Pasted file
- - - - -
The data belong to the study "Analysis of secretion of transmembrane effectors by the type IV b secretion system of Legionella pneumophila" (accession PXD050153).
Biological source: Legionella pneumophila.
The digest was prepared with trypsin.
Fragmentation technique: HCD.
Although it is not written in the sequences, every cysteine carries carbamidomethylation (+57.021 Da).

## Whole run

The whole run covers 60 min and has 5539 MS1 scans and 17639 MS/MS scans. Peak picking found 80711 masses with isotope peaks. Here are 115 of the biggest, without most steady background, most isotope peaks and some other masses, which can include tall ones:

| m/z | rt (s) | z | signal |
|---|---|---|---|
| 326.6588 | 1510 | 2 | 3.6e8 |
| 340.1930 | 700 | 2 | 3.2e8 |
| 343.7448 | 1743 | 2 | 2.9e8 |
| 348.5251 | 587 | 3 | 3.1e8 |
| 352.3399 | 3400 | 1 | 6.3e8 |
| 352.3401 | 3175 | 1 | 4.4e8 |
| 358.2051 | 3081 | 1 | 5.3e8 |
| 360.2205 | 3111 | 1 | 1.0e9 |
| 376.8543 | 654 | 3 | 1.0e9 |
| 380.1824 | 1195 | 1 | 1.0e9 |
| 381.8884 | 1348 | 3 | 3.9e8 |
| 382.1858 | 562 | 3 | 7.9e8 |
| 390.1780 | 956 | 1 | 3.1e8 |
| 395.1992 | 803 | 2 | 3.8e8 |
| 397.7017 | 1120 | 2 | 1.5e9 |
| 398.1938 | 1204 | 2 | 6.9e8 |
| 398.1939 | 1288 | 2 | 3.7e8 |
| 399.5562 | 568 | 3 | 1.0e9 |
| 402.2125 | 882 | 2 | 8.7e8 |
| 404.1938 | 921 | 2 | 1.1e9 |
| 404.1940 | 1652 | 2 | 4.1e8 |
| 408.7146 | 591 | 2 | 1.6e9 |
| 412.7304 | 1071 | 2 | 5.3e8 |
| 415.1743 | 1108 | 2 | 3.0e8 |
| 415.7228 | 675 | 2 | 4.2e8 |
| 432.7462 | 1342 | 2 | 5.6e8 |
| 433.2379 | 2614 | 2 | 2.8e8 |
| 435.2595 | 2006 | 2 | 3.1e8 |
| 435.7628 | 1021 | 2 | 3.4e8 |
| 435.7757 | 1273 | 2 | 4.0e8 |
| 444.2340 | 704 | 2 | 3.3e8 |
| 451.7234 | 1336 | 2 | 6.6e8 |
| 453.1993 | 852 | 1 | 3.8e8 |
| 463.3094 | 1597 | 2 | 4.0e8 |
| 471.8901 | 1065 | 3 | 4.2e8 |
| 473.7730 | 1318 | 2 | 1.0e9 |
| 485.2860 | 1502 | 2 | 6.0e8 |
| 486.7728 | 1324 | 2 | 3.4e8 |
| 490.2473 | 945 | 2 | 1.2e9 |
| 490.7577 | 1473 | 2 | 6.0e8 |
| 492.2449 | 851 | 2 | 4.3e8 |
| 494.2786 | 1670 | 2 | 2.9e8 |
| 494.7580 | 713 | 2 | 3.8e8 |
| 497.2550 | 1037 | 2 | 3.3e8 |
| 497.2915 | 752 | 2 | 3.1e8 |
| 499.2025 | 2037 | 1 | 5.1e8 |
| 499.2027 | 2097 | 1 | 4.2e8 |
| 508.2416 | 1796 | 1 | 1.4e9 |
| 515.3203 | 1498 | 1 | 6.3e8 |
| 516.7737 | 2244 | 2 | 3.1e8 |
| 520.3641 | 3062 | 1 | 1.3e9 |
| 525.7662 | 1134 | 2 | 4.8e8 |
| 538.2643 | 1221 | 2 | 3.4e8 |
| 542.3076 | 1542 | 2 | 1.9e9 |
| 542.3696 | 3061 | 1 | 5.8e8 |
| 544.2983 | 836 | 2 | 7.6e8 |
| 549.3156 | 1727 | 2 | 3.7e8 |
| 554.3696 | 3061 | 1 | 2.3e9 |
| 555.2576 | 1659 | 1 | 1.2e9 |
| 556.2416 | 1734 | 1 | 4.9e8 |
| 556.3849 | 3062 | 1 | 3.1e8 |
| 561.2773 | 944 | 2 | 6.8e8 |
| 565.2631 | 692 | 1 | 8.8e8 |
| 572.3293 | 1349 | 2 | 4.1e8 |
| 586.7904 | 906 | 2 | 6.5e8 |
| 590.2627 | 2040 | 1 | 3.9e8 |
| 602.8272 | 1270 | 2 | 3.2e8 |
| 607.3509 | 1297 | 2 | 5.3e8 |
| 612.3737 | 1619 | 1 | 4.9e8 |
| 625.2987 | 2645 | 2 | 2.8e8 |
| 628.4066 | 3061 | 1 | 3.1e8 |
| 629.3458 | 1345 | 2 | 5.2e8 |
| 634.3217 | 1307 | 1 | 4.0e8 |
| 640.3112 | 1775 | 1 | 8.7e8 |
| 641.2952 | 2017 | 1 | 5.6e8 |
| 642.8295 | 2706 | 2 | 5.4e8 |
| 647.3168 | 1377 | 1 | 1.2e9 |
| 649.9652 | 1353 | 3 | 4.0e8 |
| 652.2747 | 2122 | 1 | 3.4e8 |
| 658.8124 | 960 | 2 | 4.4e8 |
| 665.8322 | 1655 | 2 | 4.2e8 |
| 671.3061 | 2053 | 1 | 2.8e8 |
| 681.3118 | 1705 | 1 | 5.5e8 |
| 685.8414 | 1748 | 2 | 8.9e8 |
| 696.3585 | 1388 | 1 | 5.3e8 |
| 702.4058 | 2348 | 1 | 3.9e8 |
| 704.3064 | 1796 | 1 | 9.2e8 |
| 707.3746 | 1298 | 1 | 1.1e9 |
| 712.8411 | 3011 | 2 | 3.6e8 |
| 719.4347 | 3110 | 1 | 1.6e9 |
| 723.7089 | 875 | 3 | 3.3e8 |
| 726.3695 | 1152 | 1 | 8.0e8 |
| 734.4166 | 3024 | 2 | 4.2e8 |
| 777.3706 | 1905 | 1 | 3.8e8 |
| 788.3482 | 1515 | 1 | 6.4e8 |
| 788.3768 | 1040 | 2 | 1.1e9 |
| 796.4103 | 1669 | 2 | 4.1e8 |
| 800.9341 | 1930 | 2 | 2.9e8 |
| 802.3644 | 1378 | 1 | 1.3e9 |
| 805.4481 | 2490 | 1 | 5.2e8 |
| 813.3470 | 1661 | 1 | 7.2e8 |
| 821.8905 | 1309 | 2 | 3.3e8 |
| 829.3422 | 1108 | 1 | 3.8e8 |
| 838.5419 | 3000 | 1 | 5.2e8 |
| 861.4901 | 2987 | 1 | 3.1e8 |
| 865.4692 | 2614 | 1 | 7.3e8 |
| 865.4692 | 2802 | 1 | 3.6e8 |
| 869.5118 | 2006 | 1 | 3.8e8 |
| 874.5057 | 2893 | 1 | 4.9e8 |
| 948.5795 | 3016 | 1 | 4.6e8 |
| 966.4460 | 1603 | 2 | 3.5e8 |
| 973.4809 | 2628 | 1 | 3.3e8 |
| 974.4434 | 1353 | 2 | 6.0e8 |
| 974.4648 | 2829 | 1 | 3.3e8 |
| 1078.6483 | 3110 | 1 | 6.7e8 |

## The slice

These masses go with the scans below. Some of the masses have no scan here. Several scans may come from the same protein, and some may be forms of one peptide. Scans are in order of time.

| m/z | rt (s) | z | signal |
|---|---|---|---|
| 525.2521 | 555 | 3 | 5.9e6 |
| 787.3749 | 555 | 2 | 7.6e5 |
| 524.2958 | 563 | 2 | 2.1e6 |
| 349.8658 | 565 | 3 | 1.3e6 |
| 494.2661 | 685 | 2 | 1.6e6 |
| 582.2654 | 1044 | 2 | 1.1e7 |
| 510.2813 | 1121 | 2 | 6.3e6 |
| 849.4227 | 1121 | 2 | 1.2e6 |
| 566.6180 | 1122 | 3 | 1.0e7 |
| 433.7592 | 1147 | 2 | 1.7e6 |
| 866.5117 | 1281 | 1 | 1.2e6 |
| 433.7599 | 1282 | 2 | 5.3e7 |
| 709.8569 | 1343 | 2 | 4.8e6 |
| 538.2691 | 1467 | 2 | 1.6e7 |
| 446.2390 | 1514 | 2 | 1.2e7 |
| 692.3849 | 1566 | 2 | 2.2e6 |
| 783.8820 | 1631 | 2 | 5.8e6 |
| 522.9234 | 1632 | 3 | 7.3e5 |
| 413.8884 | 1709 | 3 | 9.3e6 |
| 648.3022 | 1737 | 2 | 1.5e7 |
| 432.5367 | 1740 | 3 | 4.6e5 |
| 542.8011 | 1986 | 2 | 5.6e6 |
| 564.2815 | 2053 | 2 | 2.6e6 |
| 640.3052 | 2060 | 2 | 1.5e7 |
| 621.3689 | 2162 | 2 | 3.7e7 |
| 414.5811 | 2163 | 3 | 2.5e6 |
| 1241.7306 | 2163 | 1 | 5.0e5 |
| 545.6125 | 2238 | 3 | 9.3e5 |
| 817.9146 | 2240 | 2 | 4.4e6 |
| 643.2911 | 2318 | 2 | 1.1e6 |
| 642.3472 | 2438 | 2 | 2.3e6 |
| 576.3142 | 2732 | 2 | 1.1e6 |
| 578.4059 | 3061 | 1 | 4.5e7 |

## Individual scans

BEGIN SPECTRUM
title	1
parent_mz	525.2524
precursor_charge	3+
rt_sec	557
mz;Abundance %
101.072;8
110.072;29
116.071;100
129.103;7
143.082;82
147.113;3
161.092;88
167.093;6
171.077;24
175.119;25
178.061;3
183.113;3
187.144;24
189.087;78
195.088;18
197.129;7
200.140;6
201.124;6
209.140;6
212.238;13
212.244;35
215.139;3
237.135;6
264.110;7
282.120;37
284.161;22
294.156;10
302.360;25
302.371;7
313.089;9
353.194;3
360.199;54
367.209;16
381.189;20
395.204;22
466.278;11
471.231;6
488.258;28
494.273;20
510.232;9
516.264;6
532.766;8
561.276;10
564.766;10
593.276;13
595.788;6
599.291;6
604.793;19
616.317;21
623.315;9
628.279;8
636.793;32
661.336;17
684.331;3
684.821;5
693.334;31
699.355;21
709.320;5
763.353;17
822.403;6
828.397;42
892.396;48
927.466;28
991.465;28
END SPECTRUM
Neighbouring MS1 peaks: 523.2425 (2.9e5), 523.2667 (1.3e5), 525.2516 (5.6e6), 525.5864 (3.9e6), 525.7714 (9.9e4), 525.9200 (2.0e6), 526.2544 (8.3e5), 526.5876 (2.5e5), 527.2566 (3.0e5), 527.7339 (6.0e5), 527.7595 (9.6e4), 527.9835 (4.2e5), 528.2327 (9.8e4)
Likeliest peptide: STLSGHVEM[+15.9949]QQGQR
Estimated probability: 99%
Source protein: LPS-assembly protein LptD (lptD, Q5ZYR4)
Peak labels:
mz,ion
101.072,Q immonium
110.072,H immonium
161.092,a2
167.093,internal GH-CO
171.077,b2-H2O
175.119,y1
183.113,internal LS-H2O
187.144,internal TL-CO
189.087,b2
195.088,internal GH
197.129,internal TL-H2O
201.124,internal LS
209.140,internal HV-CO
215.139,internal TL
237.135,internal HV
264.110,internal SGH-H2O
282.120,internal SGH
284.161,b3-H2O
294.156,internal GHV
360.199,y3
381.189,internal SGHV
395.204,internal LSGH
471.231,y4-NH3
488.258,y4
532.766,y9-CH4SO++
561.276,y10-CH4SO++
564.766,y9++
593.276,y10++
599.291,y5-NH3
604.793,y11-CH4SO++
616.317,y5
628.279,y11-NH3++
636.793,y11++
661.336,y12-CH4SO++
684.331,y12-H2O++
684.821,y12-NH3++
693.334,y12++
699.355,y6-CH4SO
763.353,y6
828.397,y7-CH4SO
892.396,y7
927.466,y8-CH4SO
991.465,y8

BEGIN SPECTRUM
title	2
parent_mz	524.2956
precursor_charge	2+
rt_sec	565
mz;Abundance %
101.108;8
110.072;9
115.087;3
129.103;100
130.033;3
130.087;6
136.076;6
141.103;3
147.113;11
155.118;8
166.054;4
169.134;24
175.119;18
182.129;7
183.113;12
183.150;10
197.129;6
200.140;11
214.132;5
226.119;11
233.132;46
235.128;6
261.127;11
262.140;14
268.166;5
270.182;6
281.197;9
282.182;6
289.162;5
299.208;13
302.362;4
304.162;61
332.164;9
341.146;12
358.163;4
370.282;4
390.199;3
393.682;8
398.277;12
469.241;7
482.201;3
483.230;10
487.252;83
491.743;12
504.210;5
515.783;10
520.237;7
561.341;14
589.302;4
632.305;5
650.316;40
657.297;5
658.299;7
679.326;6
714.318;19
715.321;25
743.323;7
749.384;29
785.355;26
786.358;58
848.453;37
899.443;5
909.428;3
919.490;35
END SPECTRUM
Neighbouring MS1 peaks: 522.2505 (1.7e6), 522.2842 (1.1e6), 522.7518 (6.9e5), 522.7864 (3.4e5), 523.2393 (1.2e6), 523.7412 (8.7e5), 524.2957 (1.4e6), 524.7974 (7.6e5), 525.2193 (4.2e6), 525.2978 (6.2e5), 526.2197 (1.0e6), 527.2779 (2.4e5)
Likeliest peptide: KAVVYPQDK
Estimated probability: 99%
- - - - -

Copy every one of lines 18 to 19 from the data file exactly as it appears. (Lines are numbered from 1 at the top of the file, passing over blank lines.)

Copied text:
| 376.8543 | 654 | 3 | 1.0e9 |
| 380.1824 | 1195 | 1 | 1.0e9 |